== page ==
This research will situate a study of the quality of life and multidimensional poverty experienced by individuals with disability and their families in Liberia within the on-going international debate on wellbeing. There is a general agreement about the need to focus on inequalities as an essential determinant of wellbeing (Stiglitz et al, 2009). Therefore a study examining the subjective and objective wellbeing of individuals with disabilities and their families must be considered a priority, especially as disability is among the main sources of inequality in low income countries. Specifically, using a mixed method approach this study will collect information related to objective indicators of socio-economic wellbeing and the complex drivers of poverty (both established and emerging ones), including intergenerational transmission, and subjective indicators of psychosocial wellbeing, Due to the multidimensionality of poverty, the need for integration of objective and subjective well-being indicators and the complexity of disability issues, it is essential to adopt an interdisciplinary approach, including economic, sociological, anthropological and psychological competences. These will be reflected in assessment procedures that integrate different perspectives and methodologies, include a pilot phase to test and refine tools, and promote a culturally sensitive approach.
We will adopt more a "family" than a "household" approach for data collection, surveying different members within the same household, balanced by gender and age. This will avoid the assumption that the information derived from head of households reflects perceptions and experiences of all members. In turn, this will identify differences linked to gender and age as well as specific issues related to the policy delivery process. The primary beneficiaries will be persons with disabilities and their organisations (DPOs), policy makers, donors, and international and national actors working on poverty reduction, as it will support improved policy planning and implementation.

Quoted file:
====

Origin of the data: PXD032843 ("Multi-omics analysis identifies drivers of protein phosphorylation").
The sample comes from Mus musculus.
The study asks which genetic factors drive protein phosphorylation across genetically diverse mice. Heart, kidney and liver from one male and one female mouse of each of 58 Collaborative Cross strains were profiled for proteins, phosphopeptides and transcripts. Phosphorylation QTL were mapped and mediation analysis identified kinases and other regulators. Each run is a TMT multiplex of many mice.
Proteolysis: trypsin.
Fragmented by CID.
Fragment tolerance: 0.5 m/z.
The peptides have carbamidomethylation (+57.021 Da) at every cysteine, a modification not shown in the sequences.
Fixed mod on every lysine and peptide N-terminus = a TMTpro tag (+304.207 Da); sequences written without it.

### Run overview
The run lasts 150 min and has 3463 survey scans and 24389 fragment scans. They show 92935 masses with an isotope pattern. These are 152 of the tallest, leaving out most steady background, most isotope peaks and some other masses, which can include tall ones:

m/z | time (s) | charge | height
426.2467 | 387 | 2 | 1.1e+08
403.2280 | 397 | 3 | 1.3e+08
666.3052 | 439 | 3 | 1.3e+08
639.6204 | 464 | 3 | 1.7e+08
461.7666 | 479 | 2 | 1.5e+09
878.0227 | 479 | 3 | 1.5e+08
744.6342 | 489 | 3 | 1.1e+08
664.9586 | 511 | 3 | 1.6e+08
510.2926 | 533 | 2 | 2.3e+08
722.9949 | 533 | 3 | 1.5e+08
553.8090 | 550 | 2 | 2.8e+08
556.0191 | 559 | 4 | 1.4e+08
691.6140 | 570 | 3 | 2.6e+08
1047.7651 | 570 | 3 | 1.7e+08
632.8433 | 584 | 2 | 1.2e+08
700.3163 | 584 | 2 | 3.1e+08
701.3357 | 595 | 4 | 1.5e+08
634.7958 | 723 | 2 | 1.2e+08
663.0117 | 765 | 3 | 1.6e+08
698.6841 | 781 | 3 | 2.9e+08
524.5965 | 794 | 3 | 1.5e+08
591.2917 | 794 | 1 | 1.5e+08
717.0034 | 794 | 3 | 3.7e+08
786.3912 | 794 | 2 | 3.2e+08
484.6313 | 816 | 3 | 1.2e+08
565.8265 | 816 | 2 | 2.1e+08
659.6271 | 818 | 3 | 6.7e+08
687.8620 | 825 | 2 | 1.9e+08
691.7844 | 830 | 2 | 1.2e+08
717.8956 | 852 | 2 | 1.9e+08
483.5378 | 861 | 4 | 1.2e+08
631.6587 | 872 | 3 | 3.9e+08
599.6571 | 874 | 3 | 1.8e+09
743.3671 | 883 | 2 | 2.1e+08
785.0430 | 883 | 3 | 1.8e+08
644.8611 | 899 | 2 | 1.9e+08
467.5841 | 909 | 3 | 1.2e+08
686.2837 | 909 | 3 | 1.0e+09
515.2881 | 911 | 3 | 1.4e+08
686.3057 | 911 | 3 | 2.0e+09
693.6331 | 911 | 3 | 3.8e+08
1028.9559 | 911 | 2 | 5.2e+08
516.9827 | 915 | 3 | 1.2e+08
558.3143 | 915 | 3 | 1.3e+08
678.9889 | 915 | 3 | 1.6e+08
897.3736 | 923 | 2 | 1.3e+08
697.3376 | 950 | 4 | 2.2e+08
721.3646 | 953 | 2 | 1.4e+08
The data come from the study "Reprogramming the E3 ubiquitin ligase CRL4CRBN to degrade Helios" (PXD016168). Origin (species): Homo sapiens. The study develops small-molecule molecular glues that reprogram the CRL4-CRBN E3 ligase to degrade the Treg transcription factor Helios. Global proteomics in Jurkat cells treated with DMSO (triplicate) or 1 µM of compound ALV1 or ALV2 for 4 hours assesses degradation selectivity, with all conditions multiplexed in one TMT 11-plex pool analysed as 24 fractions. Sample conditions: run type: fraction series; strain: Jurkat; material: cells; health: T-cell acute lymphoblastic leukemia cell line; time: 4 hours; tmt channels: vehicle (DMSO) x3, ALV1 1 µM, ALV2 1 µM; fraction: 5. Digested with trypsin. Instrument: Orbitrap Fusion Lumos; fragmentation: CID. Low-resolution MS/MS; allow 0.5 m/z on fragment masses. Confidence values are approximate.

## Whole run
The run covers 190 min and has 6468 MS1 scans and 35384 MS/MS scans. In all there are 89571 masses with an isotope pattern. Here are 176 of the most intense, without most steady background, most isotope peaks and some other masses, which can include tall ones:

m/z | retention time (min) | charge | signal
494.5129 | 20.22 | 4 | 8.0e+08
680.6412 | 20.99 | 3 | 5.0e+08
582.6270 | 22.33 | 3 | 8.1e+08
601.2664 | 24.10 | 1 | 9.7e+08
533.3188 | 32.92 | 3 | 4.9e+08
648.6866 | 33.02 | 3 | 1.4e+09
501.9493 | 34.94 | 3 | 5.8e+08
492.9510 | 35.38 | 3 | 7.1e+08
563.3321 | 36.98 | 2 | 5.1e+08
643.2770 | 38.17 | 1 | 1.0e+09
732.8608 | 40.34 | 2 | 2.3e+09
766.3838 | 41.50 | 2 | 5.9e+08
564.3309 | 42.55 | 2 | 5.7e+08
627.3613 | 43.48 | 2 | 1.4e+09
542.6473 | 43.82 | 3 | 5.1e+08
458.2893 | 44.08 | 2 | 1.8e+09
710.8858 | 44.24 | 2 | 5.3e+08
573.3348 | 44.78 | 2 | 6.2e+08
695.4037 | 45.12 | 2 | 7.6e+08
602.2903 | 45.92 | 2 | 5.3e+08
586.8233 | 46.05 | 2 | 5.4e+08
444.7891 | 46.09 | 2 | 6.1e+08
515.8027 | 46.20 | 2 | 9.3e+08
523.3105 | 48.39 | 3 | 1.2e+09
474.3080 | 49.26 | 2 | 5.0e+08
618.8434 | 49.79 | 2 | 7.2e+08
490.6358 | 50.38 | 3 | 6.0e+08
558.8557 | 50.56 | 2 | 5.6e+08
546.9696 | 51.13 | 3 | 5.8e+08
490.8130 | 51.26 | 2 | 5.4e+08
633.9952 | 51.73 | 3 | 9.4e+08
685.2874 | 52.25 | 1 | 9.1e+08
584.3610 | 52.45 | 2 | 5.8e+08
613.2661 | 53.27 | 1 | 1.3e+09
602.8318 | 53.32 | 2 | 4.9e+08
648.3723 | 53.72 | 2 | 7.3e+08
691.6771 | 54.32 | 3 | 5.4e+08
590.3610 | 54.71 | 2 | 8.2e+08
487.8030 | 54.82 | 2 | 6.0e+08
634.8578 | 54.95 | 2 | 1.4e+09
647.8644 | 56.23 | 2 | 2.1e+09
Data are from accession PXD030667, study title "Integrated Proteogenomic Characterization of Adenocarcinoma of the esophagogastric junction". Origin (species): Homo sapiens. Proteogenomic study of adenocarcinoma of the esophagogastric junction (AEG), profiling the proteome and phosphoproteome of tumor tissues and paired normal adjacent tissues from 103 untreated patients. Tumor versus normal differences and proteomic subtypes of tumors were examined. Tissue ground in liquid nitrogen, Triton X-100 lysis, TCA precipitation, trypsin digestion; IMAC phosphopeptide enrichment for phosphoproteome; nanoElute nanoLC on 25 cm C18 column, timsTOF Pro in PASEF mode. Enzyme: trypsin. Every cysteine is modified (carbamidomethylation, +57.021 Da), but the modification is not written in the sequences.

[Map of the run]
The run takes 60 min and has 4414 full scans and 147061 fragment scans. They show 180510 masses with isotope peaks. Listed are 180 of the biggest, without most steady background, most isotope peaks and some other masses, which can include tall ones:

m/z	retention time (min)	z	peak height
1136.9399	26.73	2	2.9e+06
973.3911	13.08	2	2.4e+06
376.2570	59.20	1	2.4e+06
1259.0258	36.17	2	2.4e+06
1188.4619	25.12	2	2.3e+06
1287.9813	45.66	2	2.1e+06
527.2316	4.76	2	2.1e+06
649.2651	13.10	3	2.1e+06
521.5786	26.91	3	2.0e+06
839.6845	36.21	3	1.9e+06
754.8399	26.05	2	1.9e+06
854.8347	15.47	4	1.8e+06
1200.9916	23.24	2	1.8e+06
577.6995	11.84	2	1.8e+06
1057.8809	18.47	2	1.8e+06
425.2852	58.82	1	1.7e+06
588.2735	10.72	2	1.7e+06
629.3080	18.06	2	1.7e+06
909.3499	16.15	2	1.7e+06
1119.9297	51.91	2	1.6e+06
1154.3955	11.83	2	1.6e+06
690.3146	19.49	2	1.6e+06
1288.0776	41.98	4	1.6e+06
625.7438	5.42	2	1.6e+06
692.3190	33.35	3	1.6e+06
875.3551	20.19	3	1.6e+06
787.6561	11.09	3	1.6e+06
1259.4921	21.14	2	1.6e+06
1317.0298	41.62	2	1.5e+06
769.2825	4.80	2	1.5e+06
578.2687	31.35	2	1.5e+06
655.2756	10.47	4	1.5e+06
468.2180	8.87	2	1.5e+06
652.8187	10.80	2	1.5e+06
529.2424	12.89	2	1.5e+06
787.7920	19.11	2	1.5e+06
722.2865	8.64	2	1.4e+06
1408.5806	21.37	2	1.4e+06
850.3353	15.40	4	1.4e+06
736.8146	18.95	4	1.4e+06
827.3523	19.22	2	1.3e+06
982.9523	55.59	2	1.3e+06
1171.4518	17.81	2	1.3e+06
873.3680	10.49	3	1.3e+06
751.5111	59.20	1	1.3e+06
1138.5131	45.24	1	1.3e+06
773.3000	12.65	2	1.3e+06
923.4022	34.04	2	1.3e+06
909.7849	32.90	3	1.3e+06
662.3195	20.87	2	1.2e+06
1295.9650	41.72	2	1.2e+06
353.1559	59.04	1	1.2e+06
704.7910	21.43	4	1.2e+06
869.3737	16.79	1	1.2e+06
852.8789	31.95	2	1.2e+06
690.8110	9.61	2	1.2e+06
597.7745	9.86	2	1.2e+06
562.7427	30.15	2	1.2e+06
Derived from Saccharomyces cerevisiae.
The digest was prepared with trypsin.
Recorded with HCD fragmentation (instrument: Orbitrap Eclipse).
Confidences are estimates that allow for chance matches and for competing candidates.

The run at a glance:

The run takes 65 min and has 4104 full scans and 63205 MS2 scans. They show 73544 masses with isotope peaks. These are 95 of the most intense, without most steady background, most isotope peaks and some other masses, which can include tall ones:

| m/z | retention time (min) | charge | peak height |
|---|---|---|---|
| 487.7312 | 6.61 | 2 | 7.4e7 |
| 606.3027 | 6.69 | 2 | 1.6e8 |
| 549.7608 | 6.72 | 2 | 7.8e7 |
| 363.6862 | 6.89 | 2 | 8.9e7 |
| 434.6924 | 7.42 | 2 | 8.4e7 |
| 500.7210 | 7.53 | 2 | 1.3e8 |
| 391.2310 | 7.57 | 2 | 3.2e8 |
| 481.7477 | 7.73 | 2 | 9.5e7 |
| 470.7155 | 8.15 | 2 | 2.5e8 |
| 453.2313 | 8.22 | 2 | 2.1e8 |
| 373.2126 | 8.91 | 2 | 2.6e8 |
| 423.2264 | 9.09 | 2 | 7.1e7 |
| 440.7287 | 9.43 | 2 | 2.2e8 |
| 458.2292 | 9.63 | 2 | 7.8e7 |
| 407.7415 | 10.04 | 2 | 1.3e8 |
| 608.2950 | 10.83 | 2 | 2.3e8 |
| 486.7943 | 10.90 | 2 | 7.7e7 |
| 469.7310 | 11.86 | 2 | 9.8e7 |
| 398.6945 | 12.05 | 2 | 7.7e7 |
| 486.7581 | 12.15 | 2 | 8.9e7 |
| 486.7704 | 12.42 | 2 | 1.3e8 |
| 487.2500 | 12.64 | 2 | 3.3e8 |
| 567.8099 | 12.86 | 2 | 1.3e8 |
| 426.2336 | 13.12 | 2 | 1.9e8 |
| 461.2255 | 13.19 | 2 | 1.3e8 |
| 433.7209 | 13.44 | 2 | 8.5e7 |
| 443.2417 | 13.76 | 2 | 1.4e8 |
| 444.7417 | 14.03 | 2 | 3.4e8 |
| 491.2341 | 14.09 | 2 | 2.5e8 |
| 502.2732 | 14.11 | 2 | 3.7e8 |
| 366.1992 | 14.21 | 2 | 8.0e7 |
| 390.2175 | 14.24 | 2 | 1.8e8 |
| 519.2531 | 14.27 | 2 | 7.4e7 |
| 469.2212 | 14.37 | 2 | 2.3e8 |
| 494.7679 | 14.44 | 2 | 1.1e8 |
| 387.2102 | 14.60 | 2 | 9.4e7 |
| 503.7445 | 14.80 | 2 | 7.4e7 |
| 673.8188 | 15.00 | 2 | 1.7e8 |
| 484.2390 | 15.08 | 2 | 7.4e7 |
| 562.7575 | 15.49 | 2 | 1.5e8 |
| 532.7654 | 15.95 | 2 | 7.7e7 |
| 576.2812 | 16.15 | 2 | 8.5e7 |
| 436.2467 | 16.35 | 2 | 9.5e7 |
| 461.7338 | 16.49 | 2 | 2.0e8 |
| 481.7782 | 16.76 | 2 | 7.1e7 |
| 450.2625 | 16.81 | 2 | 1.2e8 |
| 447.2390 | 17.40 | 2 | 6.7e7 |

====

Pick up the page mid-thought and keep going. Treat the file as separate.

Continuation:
The results will also be of interest to UN agencies, NGOs, universities and think-tanks supporting on-going work on disability and poverty. There is a clear indication from the Liberian government and international community of the pressing need to increase inclusion of persons with disabilities into policies and programmes that alleviate poverty and improve wellbeing. Greater understanding of gaps and generation of evidence-based data on persons with disabilities will increase the effectiveness of national and international programmes aimed at fostering inclusive development and better living conditions, guiding the design and implementation of more effective and sustainable interventions.
Universities and think-tanks will be involved throughout the project to promote interest and commitment to disability research by in-country research programmes. The results of this research will provide foundations for planning future long-term longitudinal national studies aimed at highlighting causal pathways to poverty in a context sensitive perspective. Results will be disseminated though publications, policy briefs and updates, shared with a range of government and civil society partners, with particular attention to the Human Rights and Disability Task Force (HRDTF), at national and local levels. This group will provide a forum at which to present findings and a platform for robust input into on-going research.
The results will also be presented to the National Disability Commission, who are well positioned to utilise the research findings in advocacy and campaigning. A key stakeholder workshop, to be held in Monrovia in the inception phase, will ensure all partners and stakeholders are fully engaged with, and have input into, the project. In addition to local partners, the team will invite members of the HRDTF, government ministry representatives, UN representatives, academics, DPOs and NGOs